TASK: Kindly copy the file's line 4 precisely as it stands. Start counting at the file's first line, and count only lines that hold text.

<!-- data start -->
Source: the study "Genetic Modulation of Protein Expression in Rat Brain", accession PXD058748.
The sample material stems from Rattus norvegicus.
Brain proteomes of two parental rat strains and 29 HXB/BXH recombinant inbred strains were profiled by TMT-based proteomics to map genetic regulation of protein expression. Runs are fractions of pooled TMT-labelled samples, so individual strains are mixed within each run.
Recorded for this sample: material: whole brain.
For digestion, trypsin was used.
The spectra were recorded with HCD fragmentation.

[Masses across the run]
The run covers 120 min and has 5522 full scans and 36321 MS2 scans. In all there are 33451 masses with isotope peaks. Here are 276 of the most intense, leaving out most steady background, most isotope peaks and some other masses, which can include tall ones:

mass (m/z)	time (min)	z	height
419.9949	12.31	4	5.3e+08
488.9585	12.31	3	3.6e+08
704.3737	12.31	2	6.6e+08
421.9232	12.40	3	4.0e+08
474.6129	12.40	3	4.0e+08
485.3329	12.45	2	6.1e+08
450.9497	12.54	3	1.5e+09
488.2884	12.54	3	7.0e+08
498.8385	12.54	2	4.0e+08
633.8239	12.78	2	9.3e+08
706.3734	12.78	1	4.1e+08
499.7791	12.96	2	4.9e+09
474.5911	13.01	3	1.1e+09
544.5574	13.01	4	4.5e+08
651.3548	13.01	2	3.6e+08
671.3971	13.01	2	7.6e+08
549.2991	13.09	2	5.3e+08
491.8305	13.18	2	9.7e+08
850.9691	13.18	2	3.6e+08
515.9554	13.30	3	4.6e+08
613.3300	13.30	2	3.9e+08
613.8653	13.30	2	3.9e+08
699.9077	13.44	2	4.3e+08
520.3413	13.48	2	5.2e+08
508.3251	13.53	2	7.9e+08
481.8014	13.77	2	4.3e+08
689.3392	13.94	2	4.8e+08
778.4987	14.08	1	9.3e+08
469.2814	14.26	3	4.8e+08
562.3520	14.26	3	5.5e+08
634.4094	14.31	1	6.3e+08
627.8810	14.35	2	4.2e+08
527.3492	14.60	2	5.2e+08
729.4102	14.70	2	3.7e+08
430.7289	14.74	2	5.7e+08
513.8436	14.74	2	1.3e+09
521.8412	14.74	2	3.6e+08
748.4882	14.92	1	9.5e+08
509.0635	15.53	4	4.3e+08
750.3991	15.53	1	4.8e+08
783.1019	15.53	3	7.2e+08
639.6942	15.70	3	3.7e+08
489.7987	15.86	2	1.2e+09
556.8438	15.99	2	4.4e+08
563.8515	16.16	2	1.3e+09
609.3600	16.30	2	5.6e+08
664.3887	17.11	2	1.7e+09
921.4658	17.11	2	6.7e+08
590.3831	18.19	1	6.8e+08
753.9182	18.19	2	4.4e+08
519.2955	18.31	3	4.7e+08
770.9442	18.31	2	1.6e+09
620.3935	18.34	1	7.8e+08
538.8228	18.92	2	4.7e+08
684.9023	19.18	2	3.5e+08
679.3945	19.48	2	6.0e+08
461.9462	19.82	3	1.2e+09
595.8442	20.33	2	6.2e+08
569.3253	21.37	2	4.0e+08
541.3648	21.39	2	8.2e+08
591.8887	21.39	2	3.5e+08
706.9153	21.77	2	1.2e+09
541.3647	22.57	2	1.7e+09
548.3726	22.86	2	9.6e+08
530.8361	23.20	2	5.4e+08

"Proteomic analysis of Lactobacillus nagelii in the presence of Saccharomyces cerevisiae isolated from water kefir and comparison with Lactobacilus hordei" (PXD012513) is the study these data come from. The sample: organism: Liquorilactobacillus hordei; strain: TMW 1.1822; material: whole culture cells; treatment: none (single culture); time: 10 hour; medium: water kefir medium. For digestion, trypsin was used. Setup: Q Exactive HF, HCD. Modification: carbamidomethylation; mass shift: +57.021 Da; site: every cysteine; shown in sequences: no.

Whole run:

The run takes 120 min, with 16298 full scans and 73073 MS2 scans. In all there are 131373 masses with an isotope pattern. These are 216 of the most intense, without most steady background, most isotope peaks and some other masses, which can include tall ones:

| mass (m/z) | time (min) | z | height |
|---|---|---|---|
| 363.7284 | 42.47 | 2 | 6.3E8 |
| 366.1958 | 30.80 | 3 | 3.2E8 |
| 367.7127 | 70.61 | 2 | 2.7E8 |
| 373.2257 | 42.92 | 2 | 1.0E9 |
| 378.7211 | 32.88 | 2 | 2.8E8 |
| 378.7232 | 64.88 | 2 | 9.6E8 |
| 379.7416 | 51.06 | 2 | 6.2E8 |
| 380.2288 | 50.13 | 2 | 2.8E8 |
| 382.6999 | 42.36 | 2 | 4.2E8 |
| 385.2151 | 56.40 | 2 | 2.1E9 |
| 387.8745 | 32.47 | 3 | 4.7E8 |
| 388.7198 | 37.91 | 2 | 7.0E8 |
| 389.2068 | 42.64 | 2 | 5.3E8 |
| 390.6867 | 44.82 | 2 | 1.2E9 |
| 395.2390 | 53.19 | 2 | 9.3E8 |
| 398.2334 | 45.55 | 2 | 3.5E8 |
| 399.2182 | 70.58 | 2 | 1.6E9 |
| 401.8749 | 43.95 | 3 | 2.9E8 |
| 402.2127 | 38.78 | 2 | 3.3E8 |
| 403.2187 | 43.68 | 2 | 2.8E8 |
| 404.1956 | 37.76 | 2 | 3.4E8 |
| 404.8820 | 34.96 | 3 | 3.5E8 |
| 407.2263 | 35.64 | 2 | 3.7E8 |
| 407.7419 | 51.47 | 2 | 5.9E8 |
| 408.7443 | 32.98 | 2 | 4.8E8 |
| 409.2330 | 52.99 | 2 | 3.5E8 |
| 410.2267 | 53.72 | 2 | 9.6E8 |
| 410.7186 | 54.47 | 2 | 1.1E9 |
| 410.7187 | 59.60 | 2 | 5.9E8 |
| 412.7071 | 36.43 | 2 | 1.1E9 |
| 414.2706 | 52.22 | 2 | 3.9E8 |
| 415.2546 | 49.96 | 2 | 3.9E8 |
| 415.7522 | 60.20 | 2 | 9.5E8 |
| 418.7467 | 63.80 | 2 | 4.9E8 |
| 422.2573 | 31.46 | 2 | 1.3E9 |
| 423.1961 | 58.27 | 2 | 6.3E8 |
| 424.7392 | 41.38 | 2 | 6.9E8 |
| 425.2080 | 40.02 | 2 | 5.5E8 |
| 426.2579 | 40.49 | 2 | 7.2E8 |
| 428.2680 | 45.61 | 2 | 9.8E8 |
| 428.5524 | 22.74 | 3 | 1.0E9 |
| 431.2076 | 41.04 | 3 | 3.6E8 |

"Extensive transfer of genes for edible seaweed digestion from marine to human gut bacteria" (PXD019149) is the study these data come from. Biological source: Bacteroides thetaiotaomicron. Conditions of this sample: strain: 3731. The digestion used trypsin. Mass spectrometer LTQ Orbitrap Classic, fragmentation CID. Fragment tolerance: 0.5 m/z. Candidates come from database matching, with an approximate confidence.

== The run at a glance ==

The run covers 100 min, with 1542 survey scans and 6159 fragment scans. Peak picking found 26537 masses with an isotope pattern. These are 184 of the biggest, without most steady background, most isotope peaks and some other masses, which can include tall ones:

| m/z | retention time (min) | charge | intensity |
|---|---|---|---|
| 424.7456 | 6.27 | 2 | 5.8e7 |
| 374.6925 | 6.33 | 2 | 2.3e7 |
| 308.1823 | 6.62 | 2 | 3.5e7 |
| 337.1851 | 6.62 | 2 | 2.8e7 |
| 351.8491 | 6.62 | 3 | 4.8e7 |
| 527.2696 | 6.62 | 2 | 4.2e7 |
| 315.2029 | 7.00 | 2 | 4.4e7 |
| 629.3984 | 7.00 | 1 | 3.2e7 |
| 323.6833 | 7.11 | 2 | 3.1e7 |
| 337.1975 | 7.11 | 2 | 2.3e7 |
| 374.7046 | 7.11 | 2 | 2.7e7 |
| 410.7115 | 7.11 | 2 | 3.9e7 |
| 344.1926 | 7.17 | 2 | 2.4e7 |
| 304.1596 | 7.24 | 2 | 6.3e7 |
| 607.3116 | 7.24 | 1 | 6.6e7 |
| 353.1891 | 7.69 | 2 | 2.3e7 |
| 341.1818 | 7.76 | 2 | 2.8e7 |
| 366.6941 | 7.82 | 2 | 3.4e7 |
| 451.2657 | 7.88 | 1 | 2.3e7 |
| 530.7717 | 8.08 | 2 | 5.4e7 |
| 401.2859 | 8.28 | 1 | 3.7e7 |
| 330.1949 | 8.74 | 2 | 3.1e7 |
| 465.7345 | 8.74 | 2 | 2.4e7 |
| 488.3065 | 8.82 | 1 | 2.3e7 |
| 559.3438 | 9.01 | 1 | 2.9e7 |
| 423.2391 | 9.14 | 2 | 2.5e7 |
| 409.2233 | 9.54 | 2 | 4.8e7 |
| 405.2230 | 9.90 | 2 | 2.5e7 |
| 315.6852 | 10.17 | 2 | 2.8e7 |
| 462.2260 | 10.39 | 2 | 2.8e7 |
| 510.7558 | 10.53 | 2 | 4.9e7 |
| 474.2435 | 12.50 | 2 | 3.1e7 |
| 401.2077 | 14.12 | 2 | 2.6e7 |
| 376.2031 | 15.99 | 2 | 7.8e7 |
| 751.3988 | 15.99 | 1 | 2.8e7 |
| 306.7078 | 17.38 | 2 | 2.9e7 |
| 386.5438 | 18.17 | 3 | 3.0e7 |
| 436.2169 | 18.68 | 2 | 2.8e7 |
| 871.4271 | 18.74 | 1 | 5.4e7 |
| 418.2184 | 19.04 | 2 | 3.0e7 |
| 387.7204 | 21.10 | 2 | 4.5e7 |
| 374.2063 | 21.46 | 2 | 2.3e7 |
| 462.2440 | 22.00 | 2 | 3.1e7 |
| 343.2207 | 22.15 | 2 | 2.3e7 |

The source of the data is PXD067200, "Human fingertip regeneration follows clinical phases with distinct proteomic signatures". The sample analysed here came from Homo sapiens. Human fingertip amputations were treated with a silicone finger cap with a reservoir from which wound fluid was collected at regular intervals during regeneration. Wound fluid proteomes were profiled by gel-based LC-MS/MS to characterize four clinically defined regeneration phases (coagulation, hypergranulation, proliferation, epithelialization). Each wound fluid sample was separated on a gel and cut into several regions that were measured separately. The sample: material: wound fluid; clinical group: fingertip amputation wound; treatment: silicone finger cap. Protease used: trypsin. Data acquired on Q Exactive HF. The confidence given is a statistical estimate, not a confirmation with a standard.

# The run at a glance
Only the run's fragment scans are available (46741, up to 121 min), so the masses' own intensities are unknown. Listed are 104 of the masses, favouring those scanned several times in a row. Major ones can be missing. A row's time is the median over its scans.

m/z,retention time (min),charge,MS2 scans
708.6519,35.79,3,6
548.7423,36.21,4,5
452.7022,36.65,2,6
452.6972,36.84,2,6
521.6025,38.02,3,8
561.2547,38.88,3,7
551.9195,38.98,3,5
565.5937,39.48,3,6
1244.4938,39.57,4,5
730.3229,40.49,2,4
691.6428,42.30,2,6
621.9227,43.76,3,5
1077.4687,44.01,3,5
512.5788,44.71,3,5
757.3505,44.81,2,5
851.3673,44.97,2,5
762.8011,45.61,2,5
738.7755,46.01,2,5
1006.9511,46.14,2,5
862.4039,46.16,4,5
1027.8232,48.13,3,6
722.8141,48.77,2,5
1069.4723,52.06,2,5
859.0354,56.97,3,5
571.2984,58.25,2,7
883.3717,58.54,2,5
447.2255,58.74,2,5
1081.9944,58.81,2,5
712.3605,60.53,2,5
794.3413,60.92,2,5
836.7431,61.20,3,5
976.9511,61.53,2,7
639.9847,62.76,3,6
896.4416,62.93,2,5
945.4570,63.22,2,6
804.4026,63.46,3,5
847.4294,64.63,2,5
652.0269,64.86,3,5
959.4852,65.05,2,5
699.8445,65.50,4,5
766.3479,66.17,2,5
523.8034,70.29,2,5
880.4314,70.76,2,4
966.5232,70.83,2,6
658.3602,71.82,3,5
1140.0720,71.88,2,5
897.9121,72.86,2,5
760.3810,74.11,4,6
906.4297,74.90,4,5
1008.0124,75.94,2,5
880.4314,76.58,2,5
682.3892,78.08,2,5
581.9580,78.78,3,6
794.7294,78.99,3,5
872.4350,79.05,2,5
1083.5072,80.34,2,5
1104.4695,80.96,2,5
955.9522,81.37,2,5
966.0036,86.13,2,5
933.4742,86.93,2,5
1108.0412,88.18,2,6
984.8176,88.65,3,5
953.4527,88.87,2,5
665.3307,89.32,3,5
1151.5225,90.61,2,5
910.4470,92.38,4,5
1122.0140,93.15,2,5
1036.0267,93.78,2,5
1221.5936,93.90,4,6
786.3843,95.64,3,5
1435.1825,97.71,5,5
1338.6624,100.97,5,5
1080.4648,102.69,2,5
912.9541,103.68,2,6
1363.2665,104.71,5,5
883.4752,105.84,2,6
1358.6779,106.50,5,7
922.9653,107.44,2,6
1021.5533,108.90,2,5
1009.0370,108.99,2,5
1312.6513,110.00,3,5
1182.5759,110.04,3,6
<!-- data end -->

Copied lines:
Recorded for this sample: material: whole brain.